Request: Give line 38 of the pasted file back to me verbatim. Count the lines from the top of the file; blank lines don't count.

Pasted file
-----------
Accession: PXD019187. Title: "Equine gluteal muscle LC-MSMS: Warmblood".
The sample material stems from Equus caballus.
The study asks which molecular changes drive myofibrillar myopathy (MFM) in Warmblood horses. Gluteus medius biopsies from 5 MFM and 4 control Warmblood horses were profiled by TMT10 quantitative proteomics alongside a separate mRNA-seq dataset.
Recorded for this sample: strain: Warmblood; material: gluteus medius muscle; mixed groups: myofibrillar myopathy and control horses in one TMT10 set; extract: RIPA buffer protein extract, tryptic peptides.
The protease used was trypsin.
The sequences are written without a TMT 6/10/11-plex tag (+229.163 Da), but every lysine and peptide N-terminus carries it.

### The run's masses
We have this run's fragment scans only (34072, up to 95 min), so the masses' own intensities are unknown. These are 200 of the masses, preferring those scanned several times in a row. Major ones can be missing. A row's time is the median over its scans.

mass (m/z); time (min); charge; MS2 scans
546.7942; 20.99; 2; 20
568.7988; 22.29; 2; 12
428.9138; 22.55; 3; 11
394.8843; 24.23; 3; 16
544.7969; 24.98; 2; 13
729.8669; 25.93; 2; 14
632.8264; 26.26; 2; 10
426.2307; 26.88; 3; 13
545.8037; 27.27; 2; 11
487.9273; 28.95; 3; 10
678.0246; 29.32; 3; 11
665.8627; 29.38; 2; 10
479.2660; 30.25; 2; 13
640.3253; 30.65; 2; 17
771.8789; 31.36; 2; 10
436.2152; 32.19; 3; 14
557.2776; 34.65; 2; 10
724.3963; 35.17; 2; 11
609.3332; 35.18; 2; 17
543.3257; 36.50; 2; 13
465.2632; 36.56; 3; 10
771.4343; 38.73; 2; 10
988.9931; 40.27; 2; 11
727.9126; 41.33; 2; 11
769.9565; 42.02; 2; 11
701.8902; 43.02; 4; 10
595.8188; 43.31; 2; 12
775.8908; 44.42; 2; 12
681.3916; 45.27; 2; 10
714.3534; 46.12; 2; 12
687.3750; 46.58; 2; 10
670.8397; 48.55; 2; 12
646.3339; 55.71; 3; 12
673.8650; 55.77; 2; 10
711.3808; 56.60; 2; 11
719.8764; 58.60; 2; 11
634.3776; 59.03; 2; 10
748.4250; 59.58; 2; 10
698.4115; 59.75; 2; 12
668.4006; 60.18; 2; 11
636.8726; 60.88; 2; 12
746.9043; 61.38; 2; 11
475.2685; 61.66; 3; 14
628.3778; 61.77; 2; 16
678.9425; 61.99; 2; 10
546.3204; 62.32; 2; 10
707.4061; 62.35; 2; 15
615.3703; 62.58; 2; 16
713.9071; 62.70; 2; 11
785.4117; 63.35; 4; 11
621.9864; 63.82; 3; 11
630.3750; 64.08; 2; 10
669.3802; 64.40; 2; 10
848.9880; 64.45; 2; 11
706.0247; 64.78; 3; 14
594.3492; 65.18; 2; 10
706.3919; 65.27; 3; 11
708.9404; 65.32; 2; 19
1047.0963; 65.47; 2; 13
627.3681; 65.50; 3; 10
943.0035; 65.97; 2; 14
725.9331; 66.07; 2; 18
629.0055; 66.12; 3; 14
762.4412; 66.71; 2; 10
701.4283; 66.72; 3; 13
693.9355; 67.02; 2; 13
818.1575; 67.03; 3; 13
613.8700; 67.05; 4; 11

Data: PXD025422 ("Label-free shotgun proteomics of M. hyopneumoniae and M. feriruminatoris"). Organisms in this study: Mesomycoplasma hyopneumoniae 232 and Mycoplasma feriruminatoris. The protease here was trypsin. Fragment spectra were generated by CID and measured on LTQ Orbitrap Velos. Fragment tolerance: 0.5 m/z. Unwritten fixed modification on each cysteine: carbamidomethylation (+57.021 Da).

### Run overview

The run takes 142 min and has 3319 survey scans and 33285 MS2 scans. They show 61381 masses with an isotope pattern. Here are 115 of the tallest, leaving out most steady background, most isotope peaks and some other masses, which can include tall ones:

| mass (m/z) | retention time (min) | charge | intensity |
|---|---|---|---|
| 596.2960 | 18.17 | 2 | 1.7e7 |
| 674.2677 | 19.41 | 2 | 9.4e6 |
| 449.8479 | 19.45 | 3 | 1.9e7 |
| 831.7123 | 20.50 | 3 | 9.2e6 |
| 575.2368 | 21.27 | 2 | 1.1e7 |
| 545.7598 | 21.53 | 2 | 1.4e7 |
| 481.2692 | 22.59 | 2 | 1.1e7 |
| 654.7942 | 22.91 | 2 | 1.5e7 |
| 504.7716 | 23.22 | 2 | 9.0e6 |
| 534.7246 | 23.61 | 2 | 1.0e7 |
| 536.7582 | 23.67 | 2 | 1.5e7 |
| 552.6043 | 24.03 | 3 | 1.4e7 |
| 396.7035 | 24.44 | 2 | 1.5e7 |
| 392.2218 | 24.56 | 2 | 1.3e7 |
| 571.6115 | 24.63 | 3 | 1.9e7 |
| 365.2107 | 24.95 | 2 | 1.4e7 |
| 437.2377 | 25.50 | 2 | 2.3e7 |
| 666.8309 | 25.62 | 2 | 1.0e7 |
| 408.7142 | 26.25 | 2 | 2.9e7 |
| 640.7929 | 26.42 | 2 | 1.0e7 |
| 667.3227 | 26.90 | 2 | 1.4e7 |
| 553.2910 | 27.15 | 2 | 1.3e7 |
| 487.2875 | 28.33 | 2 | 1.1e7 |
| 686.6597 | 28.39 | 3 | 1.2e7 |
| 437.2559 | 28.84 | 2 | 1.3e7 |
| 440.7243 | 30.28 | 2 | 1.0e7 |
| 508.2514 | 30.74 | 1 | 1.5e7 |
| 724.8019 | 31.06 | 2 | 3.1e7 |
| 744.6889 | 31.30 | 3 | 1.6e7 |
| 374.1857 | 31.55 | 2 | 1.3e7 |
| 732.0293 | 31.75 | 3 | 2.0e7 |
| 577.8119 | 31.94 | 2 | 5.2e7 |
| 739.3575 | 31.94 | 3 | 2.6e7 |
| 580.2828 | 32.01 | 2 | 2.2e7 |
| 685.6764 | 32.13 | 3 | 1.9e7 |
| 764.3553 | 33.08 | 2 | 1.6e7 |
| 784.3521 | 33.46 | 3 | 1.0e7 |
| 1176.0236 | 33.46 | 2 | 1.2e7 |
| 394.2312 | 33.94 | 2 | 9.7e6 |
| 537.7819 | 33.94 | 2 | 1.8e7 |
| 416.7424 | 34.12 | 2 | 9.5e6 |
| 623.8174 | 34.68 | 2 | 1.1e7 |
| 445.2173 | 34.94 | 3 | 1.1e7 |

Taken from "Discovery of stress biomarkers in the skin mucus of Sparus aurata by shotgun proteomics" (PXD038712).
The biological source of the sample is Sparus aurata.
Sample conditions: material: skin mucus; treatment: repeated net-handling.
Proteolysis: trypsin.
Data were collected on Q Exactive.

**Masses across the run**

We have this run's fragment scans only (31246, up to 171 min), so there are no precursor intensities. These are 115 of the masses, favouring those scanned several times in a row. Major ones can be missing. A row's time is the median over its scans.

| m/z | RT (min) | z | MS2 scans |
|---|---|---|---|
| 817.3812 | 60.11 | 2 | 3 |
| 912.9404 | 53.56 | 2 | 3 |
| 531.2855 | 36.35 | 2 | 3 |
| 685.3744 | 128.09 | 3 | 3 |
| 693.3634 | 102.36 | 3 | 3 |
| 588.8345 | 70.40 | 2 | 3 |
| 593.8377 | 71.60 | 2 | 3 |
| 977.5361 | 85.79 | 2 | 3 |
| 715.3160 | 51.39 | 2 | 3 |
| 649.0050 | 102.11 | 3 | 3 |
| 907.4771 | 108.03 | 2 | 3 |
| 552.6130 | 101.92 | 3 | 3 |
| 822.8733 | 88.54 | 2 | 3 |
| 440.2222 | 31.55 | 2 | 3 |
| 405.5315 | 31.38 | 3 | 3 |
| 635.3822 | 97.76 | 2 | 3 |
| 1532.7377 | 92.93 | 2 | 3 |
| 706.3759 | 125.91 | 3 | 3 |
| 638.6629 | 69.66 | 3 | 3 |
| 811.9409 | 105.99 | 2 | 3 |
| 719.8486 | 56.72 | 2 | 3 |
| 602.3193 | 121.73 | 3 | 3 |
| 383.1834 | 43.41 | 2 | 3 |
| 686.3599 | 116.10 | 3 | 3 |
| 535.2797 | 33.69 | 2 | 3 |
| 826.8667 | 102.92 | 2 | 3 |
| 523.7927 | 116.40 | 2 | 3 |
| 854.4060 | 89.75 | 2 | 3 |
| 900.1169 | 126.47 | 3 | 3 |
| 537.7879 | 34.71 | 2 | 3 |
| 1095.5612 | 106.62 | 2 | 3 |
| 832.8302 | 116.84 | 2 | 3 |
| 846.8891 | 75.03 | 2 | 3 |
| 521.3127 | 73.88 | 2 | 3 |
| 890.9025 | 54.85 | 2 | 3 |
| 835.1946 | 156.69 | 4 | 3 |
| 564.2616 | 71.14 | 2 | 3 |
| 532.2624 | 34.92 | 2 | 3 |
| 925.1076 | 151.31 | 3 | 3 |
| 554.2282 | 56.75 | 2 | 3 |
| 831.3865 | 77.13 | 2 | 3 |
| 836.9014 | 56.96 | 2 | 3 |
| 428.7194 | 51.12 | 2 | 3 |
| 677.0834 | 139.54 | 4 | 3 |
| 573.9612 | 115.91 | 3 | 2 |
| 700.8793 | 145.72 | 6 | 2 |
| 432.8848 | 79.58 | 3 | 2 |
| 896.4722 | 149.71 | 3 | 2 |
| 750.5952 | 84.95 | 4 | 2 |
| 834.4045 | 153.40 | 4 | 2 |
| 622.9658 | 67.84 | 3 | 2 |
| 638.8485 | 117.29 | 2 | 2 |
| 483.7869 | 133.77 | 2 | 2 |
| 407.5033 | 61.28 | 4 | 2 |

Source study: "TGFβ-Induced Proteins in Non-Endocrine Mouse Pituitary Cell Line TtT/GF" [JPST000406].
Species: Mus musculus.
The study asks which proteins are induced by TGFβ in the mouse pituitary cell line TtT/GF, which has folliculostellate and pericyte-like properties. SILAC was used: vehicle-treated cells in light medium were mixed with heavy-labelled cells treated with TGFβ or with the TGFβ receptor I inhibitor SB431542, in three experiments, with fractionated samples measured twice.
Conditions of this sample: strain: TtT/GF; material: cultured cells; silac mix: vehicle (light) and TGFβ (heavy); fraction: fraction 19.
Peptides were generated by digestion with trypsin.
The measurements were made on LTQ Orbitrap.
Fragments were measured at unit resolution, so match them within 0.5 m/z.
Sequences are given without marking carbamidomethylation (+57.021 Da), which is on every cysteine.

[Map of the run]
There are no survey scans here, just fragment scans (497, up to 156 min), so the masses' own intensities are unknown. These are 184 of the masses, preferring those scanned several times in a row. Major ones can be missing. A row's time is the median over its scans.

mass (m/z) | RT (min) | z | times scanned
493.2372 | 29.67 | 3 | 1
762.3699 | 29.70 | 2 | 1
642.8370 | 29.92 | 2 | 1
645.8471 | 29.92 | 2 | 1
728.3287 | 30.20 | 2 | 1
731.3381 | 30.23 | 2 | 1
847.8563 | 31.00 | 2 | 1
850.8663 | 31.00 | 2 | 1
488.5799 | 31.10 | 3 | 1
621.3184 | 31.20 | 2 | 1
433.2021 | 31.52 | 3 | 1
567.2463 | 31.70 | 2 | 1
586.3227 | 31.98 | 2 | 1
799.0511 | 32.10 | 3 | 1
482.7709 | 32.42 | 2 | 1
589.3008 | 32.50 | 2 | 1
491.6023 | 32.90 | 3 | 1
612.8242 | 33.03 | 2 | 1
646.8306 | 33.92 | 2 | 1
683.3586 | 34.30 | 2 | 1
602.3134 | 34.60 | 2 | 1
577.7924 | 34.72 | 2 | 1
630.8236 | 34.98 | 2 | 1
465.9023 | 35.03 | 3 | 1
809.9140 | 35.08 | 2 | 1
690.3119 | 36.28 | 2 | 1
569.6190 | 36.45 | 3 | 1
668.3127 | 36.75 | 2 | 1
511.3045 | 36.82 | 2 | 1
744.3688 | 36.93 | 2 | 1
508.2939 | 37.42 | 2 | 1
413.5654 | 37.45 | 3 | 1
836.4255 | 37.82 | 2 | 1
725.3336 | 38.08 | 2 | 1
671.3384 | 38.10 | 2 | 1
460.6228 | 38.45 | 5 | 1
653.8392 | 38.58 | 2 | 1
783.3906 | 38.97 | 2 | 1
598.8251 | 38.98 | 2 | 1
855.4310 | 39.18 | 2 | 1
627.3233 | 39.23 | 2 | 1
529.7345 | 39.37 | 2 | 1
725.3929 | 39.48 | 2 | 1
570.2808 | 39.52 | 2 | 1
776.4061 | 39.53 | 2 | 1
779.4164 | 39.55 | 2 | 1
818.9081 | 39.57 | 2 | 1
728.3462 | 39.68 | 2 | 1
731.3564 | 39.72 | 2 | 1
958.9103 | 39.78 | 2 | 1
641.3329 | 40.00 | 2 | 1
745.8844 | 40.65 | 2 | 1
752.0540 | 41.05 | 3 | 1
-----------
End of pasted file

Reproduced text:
681.3916; 45.27; 2; 10